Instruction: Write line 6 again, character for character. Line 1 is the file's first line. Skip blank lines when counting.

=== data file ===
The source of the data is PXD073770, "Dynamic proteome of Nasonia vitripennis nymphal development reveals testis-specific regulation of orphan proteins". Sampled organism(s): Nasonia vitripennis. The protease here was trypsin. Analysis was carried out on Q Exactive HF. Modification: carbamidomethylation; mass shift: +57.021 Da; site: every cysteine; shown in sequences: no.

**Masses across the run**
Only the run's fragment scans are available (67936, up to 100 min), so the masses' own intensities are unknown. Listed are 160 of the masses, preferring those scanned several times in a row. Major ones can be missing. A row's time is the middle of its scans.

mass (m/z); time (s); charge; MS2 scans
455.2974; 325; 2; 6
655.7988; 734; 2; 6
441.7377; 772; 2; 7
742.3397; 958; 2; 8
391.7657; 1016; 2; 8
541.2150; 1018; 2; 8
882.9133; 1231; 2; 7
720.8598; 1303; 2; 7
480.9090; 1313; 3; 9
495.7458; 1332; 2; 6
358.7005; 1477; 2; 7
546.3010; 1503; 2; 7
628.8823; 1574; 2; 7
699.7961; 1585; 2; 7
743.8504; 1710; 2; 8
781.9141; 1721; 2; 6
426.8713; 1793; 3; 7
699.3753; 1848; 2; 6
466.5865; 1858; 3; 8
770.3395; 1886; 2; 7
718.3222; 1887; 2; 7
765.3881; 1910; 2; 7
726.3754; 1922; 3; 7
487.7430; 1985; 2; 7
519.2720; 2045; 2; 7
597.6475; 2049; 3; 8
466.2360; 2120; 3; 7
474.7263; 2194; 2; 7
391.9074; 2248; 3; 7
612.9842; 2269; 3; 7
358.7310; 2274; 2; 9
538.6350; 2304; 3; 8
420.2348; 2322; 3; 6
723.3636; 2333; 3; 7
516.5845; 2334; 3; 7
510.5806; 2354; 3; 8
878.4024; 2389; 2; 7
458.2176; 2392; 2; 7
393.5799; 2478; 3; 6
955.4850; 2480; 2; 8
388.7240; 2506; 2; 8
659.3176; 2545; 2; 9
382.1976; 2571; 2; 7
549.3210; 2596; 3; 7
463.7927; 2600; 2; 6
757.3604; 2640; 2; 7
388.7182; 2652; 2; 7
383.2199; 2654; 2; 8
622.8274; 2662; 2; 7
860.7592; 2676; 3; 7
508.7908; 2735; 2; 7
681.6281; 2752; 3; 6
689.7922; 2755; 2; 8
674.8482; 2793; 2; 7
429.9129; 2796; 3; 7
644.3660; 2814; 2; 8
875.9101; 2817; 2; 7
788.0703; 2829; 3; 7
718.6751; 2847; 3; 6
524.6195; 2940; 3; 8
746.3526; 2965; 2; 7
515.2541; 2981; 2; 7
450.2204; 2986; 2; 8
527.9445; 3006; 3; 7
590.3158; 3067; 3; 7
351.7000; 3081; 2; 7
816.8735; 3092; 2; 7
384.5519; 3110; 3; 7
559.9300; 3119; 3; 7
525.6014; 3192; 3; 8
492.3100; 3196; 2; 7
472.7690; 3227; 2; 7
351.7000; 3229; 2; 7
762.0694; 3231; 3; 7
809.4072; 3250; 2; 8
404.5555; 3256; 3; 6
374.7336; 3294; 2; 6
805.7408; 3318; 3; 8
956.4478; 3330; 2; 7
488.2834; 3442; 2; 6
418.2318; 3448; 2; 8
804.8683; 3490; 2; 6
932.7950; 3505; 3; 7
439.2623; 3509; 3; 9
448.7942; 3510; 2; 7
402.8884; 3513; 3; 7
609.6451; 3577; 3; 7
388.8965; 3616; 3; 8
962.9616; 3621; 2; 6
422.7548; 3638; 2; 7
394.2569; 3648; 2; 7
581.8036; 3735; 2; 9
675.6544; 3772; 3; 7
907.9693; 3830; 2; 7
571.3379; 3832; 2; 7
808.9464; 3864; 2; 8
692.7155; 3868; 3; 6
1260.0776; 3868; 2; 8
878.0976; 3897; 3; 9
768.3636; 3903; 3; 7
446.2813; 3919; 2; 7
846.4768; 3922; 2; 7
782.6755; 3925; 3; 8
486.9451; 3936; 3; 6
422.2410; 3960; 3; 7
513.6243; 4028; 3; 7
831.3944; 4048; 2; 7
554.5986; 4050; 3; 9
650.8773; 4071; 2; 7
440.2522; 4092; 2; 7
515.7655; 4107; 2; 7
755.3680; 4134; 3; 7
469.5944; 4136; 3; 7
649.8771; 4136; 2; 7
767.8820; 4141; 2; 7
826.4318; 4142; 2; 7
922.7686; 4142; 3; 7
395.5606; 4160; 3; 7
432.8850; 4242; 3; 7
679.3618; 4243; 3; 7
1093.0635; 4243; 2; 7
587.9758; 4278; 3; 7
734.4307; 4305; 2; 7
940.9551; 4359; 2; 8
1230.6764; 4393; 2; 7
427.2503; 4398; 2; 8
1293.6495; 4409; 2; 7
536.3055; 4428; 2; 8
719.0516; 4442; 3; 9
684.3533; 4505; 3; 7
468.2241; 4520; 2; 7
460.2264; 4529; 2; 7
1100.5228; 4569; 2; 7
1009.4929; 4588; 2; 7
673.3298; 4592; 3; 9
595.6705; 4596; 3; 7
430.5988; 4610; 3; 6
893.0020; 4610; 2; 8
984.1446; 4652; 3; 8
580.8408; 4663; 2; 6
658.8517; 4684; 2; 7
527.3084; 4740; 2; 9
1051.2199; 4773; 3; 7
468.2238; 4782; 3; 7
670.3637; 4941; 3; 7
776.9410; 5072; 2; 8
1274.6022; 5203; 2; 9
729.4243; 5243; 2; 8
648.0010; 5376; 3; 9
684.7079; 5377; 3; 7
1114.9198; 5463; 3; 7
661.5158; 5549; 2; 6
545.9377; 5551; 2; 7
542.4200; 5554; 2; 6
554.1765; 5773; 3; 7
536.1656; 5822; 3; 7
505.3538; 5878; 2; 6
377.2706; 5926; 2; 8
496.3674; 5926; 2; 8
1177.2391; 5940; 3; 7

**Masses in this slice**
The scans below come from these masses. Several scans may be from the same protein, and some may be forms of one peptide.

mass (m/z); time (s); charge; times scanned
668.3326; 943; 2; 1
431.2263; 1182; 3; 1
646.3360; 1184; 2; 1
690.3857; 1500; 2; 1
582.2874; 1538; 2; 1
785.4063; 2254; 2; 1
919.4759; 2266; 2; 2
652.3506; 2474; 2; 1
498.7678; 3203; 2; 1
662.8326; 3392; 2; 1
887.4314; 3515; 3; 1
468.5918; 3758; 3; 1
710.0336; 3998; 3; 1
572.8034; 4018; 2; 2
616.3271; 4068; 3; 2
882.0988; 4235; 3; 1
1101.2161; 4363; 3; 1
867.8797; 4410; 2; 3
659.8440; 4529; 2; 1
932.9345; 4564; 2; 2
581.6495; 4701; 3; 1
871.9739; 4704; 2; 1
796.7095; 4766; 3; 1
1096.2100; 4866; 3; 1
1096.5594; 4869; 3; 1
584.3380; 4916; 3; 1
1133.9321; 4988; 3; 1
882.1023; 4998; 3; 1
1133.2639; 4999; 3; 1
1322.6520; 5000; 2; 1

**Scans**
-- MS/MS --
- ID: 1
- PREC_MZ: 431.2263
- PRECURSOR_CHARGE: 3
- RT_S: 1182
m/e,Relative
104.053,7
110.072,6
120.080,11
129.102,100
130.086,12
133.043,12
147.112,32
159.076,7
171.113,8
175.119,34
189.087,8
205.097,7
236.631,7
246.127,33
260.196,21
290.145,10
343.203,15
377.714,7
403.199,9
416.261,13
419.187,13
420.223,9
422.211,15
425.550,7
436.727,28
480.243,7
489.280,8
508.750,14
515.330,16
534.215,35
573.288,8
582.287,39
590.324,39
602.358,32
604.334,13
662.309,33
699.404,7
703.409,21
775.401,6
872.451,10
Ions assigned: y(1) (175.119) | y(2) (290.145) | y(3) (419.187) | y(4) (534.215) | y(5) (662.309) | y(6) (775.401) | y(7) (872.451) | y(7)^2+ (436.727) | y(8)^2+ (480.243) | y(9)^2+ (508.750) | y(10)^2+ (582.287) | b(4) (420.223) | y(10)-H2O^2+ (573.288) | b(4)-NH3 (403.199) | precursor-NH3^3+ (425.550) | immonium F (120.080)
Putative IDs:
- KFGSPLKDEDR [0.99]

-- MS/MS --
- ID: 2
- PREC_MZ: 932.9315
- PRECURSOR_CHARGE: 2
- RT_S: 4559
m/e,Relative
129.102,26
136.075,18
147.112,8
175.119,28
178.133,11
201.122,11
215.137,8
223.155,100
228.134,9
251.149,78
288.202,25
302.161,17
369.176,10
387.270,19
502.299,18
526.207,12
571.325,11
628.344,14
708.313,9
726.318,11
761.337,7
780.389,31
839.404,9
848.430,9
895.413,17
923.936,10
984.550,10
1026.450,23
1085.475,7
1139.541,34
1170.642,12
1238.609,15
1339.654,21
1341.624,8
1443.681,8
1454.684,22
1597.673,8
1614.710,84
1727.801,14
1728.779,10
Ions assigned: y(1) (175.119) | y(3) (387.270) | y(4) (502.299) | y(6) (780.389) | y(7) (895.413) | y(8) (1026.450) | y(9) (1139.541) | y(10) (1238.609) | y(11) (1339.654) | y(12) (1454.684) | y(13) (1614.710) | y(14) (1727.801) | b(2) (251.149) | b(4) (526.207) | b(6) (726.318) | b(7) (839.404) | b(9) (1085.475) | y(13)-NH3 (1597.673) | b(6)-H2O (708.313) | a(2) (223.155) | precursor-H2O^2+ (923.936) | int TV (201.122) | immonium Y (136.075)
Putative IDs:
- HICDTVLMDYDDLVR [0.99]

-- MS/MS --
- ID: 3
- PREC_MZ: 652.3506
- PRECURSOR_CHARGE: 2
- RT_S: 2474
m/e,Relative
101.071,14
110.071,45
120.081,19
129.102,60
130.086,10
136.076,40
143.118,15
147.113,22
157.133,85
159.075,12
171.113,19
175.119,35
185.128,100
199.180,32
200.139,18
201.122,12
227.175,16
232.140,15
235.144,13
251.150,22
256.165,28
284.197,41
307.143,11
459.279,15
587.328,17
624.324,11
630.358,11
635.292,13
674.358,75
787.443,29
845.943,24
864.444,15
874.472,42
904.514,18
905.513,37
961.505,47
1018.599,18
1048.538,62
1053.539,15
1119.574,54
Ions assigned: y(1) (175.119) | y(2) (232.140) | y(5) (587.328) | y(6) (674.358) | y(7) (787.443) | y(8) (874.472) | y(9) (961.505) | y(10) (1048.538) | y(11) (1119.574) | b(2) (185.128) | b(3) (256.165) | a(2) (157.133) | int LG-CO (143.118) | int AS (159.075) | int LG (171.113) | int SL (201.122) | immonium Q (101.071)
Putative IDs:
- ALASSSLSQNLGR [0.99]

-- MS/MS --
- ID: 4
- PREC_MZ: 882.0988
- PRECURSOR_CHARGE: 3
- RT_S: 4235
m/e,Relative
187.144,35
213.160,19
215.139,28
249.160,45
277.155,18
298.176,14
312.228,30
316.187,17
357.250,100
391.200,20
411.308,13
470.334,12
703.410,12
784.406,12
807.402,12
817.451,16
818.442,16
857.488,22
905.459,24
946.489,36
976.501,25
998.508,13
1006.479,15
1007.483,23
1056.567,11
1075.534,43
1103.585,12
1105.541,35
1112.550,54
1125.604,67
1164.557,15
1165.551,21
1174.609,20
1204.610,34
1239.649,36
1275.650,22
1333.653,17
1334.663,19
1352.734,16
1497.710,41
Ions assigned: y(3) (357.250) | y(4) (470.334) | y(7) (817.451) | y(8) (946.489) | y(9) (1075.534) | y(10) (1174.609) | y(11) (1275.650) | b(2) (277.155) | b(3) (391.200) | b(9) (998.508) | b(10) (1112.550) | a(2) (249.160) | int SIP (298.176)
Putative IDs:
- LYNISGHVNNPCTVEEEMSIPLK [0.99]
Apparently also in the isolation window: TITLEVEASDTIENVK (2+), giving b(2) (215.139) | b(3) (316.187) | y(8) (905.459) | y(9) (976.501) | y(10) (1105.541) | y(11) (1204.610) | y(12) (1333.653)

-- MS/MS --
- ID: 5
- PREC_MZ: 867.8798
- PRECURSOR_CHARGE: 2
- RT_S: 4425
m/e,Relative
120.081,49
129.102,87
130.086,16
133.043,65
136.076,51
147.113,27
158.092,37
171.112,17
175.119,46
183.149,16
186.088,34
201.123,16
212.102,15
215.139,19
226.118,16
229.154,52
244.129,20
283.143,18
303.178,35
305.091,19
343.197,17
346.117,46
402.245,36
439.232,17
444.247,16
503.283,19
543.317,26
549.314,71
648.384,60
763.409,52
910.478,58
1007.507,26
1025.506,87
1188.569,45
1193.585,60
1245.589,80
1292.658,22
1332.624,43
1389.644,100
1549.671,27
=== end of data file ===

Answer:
655.7988; 734; 2; 6